New mentor and breastfeeding education programs set to start at University Health
To combat Louisiana’s low national ranking in breastfeeding rates, University Health in Shreveport has developed new programs aimed at addressing negative stereotypes and misinformation.
Mentor support and education initiatives, set to begin this month, start with new mothers who give birth at University Health and extend to mom, infant and their families after the hospital stay.
“Many mothers lack a single support person experienced with breastfeeding, so when trouble arises, it’s very difficult for them to reach their breastfeeding goals,” said Monika Thompson, Project Manager and neonatal nurse practitioner at University Health. “This program will supply trained peer counselors to encourage mothers and refer them to even more help, such as a lactation consultant here at the hospital.”
An education component will coincide with the support program, providing moms with information during their hospital stay about the benefits of breastfeeding for both mother and child.
“For an infant, breastmilk is the optimal food. It’s what babies are built to take in,” Thompson said. “Breastmilk has growth hormones, protects from infections, and it contains stem cells and vitamins and minerals we can’t reproduce in formula.”
Thompson said breastfeeding can lower an infant’s risk of Sudden Infant Death Syndrome, or SIDS, by about 30 percent, and greatly increases an infant’s health overall. For moms, breastfeeding can help prevent or decrease the severity of postpartum depression, heart disease, diabetes and decreases blood pressure, she said.
Mentors, women who’ve had positive breastfeeding experiences, will be paired with University Health moms in the first, critical days after they leave the hospital. Group meetings also are planned to begin in the fall in hopes of building a lasting community support system for all mothers.
The mentor and education programs are a part of University Health’s Golden Opportunity initiative launched in 2014 to promote breastfeeding as a powerful health and nutrition improvement behavior. The programs are a continuation on University Health’s road to becoming a designated Baby-Friendly Hospital.
Baby-Friendly Hospitals, accredited by Baby-Friendly USA, are birthing centers that offer optimal level of care for infant feeding and mother/baby bonding. Baby-Friendly USA follows a global framework of initiatives designed by the World Health Organization and the United Nations Children’s Fund.
Thompson said University Health will be eligible for the designation by late 2017.
“We, along with several hospitals in the state, are seeking this designation as a structured way to improve our processes and quality of care. Our breastfeeding rates here are a fraction of what the average is in the nation and even the state,” Thompson said.
Since the initiative’s launch, the number of infants fed breast milk during their stay at University Health has more than doubled and the rate of devastating intestinal infections at the hospital’s neonatal intensive care unit has fallen, Thompson said.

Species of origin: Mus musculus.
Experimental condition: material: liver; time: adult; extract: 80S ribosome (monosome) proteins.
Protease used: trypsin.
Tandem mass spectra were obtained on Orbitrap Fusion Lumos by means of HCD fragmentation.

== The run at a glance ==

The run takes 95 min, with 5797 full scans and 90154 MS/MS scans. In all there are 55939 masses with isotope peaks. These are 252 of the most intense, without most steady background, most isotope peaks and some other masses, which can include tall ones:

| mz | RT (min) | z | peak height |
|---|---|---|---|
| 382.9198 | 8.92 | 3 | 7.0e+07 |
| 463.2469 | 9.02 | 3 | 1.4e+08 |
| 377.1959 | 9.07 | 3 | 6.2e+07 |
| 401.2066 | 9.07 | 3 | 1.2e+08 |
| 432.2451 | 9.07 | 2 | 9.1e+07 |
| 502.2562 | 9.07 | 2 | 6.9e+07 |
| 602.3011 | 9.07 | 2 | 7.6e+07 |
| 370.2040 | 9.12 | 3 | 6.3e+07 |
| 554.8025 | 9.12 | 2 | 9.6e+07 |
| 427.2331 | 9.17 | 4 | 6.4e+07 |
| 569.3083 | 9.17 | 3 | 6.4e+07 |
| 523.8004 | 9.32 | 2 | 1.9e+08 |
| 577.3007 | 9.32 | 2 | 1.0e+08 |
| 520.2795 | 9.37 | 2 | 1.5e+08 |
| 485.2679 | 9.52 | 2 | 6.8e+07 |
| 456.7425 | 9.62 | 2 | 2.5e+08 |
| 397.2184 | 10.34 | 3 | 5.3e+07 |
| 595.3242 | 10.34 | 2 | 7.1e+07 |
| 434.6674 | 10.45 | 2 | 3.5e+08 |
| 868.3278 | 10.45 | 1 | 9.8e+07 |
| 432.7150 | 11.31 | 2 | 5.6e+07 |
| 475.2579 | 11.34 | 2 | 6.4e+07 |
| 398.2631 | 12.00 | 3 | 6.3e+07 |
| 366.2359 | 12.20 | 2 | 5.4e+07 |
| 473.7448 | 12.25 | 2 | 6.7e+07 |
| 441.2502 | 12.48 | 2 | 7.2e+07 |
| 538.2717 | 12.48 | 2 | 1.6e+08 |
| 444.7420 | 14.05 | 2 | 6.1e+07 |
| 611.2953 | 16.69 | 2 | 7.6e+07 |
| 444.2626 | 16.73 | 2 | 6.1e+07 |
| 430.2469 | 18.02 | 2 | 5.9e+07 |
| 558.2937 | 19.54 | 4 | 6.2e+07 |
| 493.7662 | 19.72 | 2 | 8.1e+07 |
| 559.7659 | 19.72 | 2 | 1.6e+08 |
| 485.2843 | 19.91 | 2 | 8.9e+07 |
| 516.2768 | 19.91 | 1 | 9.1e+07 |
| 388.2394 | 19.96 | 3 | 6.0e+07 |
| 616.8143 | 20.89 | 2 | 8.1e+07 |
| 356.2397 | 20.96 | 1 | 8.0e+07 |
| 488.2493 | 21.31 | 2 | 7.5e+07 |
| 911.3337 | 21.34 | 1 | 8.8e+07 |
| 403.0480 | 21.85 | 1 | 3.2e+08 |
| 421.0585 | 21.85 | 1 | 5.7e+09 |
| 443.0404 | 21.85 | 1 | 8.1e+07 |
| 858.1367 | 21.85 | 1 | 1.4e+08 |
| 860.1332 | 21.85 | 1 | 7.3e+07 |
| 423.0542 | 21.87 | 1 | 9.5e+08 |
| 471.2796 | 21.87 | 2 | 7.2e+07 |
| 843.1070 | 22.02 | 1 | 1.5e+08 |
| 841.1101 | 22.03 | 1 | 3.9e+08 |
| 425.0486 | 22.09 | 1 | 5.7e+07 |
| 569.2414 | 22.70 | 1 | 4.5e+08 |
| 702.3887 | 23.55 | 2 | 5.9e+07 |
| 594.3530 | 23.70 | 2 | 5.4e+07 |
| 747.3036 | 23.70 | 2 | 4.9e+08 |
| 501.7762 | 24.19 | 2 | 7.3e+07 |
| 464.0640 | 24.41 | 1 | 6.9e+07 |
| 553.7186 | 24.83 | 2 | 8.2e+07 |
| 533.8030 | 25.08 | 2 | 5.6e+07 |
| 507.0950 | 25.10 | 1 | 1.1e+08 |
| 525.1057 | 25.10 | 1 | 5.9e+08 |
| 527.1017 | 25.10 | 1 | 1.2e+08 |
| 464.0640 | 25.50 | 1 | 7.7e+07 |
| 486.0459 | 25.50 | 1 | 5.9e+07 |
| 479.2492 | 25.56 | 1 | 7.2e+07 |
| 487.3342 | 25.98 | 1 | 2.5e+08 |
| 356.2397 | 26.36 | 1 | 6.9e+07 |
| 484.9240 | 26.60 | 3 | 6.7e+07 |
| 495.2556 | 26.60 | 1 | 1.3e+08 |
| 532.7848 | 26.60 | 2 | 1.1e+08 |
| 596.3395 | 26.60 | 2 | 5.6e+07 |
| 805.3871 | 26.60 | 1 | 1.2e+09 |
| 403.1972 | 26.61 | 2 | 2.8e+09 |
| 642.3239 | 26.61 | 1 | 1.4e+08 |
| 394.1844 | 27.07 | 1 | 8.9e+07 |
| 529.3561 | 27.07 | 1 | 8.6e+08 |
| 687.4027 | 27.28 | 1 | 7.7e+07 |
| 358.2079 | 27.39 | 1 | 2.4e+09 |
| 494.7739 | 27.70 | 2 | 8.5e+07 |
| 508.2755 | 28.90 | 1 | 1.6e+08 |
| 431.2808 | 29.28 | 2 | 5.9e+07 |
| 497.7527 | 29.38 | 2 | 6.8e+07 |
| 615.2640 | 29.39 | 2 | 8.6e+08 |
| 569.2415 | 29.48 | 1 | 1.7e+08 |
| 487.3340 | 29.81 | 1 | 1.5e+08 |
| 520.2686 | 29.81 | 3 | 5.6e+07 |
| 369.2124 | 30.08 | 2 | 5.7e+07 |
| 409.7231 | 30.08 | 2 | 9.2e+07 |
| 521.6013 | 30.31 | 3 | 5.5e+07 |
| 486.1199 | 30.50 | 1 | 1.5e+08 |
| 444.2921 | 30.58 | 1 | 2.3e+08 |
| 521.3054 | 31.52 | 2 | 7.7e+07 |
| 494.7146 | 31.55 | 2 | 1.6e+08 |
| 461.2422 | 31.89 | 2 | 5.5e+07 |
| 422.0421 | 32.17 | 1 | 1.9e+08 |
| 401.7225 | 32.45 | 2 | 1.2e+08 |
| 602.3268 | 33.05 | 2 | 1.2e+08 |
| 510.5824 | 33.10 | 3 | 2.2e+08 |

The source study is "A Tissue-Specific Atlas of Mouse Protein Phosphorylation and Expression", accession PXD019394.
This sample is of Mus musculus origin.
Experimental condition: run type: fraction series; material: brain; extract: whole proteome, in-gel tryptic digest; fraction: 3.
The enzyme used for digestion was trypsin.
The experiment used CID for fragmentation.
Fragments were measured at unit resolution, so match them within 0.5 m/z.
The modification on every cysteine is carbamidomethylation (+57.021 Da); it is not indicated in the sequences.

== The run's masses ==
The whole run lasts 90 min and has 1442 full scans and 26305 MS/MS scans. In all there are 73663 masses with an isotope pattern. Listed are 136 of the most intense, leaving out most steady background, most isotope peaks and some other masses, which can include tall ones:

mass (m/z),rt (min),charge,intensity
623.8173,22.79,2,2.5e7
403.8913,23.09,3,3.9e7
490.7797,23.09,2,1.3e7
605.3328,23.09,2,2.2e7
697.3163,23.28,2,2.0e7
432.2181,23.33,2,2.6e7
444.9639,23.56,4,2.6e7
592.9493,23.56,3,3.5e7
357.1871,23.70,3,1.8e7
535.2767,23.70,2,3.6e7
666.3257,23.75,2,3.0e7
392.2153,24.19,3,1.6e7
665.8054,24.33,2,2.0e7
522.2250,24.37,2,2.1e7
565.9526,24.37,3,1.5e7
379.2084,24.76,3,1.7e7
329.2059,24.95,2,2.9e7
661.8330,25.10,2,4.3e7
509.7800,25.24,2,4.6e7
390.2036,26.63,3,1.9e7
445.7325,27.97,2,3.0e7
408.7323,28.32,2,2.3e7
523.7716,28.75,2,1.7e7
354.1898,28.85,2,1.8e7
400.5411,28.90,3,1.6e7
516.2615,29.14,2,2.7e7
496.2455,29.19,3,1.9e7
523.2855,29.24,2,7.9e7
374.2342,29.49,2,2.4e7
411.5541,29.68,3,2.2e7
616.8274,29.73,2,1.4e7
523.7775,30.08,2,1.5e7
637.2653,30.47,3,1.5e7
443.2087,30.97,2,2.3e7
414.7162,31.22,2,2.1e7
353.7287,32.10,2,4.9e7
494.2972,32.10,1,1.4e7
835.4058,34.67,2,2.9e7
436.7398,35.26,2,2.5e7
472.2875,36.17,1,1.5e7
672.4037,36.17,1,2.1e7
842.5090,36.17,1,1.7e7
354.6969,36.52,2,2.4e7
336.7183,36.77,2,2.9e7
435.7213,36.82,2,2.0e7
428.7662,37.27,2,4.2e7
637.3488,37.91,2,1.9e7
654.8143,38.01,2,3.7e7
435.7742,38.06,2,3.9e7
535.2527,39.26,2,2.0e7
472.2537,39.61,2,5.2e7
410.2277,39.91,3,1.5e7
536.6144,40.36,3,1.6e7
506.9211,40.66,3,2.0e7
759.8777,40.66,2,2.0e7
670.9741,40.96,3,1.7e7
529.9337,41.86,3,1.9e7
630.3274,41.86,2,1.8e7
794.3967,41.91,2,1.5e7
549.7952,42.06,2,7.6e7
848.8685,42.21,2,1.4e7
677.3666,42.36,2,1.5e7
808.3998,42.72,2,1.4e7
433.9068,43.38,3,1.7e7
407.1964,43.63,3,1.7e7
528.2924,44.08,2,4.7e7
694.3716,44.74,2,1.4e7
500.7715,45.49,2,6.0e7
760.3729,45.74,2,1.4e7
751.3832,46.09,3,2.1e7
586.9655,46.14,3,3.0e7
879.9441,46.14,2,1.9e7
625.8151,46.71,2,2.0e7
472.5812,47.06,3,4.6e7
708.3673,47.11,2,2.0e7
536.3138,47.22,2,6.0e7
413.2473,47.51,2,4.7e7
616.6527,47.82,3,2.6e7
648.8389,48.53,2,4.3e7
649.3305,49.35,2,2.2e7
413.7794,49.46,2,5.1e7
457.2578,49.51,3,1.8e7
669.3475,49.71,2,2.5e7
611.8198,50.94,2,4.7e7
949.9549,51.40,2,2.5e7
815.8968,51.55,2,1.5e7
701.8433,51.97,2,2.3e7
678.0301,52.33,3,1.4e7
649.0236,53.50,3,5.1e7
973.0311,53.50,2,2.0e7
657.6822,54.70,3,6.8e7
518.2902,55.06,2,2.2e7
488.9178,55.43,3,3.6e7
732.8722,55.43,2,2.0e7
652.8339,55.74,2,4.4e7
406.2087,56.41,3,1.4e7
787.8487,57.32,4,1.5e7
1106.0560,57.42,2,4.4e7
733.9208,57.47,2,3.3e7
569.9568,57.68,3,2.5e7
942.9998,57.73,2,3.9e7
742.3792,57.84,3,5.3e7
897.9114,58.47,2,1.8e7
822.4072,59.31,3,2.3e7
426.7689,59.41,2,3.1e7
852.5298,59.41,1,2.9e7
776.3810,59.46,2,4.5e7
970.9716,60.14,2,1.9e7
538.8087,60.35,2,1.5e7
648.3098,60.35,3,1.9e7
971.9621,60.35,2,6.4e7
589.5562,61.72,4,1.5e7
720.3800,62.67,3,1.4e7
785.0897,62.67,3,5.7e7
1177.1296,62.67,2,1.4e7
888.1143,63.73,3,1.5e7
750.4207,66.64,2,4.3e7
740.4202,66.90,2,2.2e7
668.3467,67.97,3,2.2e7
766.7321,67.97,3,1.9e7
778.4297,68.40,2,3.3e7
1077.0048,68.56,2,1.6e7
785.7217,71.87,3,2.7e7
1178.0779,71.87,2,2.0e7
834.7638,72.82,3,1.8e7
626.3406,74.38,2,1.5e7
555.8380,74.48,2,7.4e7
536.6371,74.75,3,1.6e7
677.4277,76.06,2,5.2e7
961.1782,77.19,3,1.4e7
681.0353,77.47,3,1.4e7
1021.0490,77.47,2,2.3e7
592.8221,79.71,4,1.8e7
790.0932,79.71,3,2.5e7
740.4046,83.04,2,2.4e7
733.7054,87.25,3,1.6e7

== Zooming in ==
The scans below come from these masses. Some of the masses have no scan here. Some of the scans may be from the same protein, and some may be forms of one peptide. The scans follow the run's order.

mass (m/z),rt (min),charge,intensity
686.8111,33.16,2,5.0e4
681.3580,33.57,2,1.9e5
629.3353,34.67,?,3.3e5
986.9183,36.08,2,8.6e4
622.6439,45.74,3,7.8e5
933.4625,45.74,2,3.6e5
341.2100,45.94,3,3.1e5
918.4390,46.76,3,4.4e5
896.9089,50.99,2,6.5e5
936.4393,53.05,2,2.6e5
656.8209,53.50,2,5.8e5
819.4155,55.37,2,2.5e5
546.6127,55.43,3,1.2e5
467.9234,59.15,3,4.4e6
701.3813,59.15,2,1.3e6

According to the Centers for Disease Control, just 57 percent of Louisiana infants have ever been breastfed. The national average is 79 percent.
Breastfeeding is medically proven to decrease rates of severe or fatal infant illnesses, according to the CDC. For mothers, it can prevent or decrease the severity of many chronic conditions affecting Louisianians at a disproportionately high rate, such as diabetes, heart disease and obesity.
“The long range goal for these programs is better health in this community. We know breastfeeding is tightly linked to these issues affecting our population,” Thompson said. “And babies get the best start they can and improve their health for the length of their lives. They grow up healthier, smarter, with fewer diseases and we increase the health over each generation.”
Another long range goal for breastfeeding programs at University Health is an overall culture change, Thompson said.
“Biases about breastfeeding are strong within our population. There’s a lot of misinformation and negative stereotypes to dispel. Children don’t grow up weaker because they breastfed – it’s quite the opposite. They grow up stronger,” Thompson said. “We want moms to feel comfortable around their peers and families when they breastfeed, and we want them to feel comfortable out in the community as well. Part of the education and support programs includes working to identify businesses that support moms who breastfeed and building a network.”
The peer mentor program and community support elements are made possible by a $30,000 grant from the Carolyn W. and Charles T. Beaird Family Foundation.
Community outreach and the recruitment and support of participants and stakeholders will be supported by a grant from the Community Foundation of North Louisiana and the United Way of Northwest Louisiana Grant Fund, housed at the Community Foundation. The CFNLA grants, totaling $18,500, will help develop a sustainable breastfeeding support network beyond a mother’s hospital stay.
Both awards will be administered by Biomedical Research Foundation (BRF) on behalf of University Health.
“This extension of University Health’s breastfeeding initiative would not have been possible without the generous support of the Community Foundation, United Way and the Beaird Foundation. Thanks to their contribution and the work of University Health, new mothers will get the guidance and mentorship needed to help them continue to make the choice to breastfeed their infants for the health of both mother and child,” said John F. George, Jr., M.D., President and CEO of BRF.
University Health Shreveport’s Lactation Department recently was recognized by the International Board of Lactation Consultant Examiners and International Lactation Consultant Association for excellence in lactation care.